US indicts Romanian over NASA climate change hack

US indicts Romanian over NASA climate change hack

Summary: US authorities have charged a Romanian hacker with causing massive damage to NASA equipment in an attack that took place just over a year ago.25-year-old Robert Butyka, whose handle was 'Iceman', already received a three-year sentence and seven years' probation last month in Romania, over the same incident.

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TOPICS: Telcos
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US authorities have charged a Romanian hacker with causing massive damage to NASA equipment in an attack that took place just over a year ago.

25-year-old Robert Butyka, whose handle was 'Iceman', already received a three-year sentence and seven years' probation last month in Romania, over the same incident. However, on Tuesday a federal grand jury in the US said Butyka should face trial there too.

"The one-count indictment returned by the grand jury yesterday charges Butyka with unauthorised impairment of a protected computer," the US Department of Justice (DoJ) said in a statement on Wednesday. "If he is convicted of the computer hacking offense, Butyka would face a statutory maximum sentence of 10 years in a United States prison."

The hack took in 25 Jet Propulsion Laboratory (JPL) computers that were part of NASA's Atmospheric Infrared Sounder Program, a scheme to support climate research and improve weather forecasting, the DoJ said.

According to NASA, whose computer crimes division investigated the case, the attack caused more than $500k (£316k) in damage. However, this figure "includes the costs of completing the work on the computers and the time lost to scientific researchers", the department explained.

"As a result of Butyka's alleged conduct, researchers were unable to use the computers for more than two months while NASA removed the malicious code in the machines, restored data and took steps to prevent further access by hackers," the DoJ said.

The attack in December 2010 was hardly the first time NASA has been hacked from abroad. Between late 2001 and early 2002, the British hacker Gary McKinnon also targeted NASA computers, as well as those from the Pentagon.

McKinnon is still fighting extradition to the US over that attack, which he admits happened. The hacker suffers from Asperger's Syndrome, a condition on the autistic spectrum, and his supporters say any jail time should be served in the UK, as that was where he was when he hacked NASA and the Pentagon.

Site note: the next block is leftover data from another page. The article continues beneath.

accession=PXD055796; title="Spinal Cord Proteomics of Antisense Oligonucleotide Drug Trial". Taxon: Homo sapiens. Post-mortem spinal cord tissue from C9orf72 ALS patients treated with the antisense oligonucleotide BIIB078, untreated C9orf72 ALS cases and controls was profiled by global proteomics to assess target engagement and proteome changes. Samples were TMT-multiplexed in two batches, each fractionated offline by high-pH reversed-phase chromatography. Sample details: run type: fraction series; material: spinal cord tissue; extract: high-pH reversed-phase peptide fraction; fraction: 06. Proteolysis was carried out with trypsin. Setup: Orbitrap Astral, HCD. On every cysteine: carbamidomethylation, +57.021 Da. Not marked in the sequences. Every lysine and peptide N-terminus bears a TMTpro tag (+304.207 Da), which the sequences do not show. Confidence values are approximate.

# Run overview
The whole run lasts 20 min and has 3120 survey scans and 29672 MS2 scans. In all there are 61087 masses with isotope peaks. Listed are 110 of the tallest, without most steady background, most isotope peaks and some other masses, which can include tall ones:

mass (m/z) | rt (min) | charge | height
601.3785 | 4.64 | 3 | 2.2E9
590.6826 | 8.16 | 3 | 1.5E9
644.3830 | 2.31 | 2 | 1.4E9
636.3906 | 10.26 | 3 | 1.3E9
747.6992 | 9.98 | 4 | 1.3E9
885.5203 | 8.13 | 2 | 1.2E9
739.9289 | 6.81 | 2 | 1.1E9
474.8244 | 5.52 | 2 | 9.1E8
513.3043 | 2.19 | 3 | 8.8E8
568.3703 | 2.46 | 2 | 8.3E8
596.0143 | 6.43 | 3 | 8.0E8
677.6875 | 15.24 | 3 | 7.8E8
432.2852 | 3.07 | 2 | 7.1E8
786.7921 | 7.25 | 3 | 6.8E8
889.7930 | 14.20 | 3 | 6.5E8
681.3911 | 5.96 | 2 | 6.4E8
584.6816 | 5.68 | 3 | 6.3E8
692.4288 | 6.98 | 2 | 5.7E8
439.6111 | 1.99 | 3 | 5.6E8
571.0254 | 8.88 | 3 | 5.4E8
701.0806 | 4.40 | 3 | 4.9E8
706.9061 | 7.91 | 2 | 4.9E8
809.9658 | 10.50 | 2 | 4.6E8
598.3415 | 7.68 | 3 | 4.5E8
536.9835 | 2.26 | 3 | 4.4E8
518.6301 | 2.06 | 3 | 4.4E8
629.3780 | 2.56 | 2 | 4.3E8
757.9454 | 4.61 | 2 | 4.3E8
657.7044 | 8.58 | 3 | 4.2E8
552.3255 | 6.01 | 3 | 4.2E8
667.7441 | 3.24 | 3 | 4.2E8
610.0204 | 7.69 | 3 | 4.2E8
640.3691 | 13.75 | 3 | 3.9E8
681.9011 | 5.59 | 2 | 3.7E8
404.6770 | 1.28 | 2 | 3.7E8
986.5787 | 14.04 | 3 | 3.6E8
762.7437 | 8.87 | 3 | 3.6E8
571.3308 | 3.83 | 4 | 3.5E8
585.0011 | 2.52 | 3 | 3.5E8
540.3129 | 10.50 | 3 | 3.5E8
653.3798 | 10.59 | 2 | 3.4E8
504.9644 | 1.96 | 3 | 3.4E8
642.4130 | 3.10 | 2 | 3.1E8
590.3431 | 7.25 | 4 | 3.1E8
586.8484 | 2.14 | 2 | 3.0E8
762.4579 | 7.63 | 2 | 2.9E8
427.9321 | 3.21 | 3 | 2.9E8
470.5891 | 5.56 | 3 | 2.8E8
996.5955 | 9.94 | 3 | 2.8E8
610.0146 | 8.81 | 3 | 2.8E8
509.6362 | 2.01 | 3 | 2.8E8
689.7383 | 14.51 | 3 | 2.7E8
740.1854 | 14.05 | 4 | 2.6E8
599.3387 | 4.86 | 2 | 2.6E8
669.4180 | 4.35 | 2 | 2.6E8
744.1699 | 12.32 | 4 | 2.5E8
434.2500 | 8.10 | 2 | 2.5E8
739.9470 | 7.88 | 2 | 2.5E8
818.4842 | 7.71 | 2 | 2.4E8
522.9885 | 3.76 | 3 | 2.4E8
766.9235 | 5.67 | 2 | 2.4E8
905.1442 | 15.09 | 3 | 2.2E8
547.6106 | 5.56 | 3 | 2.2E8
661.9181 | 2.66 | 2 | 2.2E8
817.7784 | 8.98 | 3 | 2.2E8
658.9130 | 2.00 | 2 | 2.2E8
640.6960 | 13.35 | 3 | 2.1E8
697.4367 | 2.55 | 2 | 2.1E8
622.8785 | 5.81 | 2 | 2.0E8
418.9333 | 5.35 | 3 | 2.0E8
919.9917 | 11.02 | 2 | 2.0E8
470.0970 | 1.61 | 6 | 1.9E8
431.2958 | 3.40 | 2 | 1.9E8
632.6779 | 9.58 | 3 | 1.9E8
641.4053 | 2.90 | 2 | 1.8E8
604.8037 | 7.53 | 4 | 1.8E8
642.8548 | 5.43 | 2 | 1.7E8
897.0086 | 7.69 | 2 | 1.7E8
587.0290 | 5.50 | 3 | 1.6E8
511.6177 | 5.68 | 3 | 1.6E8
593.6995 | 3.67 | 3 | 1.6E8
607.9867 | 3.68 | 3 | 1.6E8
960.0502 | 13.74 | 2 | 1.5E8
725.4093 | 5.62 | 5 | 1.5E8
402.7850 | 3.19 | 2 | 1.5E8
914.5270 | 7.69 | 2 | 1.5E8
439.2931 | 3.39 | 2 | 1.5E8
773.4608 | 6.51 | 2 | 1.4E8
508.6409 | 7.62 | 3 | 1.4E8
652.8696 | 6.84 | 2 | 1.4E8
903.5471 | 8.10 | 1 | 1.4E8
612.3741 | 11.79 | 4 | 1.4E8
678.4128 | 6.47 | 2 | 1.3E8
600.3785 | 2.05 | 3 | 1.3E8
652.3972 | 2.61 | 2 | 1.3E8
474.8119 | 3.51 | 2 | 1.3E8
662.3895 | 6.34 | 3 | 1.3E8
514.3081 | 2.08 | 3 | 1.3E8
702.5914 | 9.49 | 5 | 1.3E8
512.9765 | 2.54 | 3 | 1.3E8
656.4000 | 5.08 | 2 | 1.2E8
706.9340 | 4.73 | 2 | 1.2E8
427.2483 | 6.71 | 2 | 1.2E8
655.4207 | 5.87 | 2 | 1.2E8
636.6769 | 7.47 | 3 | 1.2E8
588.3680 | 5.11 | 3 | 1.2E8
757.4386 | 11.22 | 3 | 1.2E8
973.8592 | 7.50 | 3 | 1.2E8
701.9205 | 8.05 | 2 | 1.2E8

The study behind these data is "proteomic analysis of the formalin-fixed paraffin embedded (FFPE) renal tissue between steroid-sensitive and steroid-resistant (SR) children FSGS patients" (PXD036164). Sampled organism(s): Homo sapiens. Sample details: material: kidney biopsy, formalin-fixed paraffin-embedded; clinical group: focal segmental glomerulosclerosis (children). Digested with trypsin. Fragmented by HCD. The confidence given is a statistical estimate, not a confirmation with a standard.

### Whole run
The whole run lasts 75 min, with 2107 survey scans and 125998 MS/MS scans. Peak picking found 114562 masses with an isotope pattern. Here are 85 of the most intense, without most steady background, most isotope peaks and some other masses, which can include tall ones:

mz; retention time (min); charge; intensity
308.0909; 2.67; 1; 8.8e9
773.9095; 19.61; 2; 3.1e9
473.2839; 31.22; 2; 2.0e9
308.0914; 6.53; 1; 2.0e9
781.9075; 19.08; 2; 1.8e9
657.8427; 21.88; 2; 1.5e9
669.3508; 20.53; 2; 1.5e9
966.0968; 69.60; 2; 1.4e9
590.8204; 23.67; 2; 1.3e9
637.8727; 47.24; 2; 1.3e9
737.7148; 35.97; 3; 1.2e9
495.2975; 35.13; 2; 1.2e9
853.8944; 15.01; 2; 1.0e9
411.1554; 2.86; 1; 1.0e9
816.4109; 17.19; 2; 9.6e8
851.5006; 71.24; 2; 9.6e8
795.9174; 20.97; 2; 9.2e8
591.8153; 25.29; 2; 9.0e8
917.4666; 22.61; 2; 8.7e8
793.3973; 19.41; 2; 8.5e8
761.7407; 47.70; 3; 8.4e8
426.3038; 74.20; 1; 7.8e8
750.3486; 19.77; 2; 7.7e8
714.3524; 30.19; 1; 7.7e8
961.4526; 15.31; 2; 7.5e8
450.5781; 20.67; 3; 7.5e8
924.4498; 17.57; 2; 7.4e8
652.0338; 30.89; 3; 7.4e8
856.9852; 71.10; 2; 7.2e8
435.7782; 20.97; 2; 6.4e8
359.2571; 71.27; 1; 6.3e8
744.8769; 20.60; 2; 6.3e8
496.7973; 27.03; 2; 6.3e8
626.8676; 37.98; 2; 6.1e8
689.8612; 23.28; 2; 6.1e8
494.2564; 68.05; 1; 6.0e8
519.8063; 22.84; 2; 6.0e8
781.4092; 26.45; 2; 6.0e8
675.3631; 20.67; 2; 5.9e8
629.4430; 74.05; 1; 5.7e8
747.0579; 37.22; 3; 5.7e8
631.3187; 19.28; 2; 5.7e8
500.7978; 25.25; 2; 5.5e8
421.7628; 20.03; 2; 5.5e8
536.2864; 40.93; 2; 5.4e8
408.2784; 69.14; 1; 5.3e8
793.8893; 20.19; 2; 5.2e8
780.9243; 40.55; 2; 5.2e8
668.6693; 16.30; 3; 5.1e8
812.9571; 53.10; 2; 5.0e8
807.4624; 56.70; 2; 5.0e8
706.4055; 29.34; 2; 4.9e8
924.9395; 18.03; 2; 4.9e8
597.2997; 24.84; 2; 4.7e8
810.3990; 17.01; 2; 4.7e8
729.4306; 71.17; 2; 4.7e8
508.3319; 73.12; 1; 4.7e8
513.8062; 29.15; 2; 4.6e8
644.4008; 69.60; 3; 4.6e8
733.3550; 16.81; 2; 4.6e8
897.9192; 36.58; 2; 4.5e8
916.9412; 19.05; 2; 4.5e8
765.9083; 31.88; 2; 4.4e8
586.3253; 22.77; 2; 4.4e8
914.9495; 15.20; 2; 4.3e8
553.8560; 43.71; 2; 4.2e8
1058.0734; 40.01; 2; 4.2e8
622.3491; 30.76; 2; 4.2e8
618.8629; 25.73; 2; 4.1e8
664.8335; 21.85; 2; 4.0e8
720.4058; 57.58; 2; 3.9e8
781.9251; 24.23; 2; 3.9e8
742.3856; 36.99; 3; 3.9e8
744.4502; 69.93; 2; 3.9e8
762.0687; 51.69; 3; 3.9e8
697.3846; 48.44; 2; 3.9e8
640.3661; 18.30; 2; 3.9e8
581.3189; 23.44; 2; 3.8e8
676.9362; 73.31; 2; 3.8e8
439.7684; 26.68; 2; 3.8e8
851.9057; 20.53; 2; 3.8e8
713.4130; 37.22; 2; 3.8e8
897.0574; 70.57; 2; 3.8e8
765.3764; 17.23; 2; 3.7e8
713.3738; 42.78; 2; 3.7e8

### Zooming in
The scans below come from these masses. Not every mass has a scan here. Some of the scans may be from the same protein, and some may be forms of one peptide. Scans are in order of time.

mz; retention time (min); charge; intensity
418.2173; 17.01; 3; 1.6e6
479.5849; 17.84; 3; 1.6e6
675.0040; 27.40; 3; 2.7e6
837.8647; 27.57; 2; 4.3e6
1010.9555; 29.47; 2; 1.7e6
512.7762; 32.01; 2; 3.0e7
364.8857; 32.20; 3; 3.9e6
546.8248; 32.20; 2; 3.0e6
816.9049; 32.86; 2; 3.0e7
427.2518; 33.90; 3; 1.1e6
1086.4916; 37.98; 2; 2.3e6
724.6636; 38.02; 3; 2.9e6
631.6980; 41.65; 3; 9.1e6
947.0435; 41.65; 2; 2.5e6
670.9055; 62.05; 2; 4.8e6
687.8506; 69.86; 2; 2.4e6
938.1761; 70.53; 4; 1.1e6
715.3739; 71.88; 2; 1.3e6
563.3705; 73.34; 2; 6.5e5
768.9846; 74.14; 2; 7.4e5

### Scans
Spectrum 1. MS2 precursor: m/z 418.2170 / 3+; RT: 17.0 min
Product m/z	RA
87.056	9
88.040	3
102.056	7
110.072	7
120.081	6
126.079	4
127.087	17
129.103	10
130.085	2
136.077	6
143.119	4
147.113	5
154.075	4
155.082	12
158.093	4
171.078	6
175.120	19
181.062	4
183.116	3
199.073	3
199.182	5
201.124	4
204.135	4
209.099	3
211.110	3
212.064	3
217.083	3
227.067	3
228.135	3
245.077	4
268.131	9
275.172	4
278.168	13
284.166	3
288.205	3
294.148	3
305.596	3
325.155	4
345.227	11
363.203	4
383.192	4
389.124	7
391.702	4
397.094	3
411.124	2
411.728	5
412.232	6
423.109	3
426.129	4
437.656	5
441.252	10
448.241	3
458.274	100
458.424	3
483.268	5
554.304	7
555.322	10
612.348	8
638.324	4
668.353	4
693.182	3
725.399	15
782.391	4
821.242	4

Topic: Telcos

David Meyer

About David Meyer

David Meyer is a freelance technology journalist. He fell into journalism when he realised his musical career wouldn't pay the bills. David's main focus is on communications, as well as internet technologies, regulation and mobile devices.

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4 comments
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  • ""As a result of Butyka's alleged conduct, researchers were unable to use the computers for more than two months while NASA removed the malicious code in the machines, restored data and took steps to prevent further access by hackers," the DoJ said."

    Just how incompetent are NASA!? Two months to restore from backup (I'm assuming here they were competent enough to have backups - perhaps an assumption to far).

    I think the "steps to prevent further access by hackers" should not be counted AGAINST 25-year-old Robert Butyka, indeed, his actions indirectly HELPED NASA properly secure their systems. Remuneration for that indirect help, lets say $500k and call it quits.

    It's a similar case with British hacker Gary McKinnon in the indirect help he afforded US institutions. They should both be paid & receive a thank you note, rather than being vexatiously perused with a ego-driven vendetta.
    awbMaven
  • Sure, that makes perfect sense. Pay wrong-doers money and thank them for breaching your security and pointing out your flaws, that would surely discourage other wrong-doers from doing the same.

    Similarly, thank & pay murderers for helping curb the growing population, child molesters for educating children on sex, and drug dealers for providing a mechanism of escape for the down-trodden. Then we would live in the perfect Eden.

    Drat, forgot the golden rule: don't argue with idiots, they'll bring you down to their level, then beat you with experience.
    anonymous
  • @k0tcs3
    IMO Yes it IS perfect sense!
    If talented but amateur computer hackers can break-in to such important sites, the negligent owners of these site are to a large degree culpable. These sites are installed and maintained by very expensively trained professionals of the US Government. They have enormous budgets and resources.
    In contrast the hackers highlighted here have very limited resources but good talents. Why waste their valuable talents? Yes punish them first but later they should be persuaded to employ their computer skills put to good work.
    Agnostic_OS
  • @Agnostic_OS
    On that, I can agree. After they have been punished, attempt to put their abilities to good use.

    What I was astounded by was awbMaven saying that the criminals should get a pat on the head and a thank you for doing something that, let's be honest, they were doing for, at the very least, the thrill of it, if not for personal gain. They were NOT doing it to help the organization(s) they targeted. To try to portray it in a way that they did a service and should be thanked for it is moronic. There is a big difference between someone doing something that you ask them to do and receiving compensation vs someone doing something nefarious that highlights a vulnerability "just because they can".
    anonymous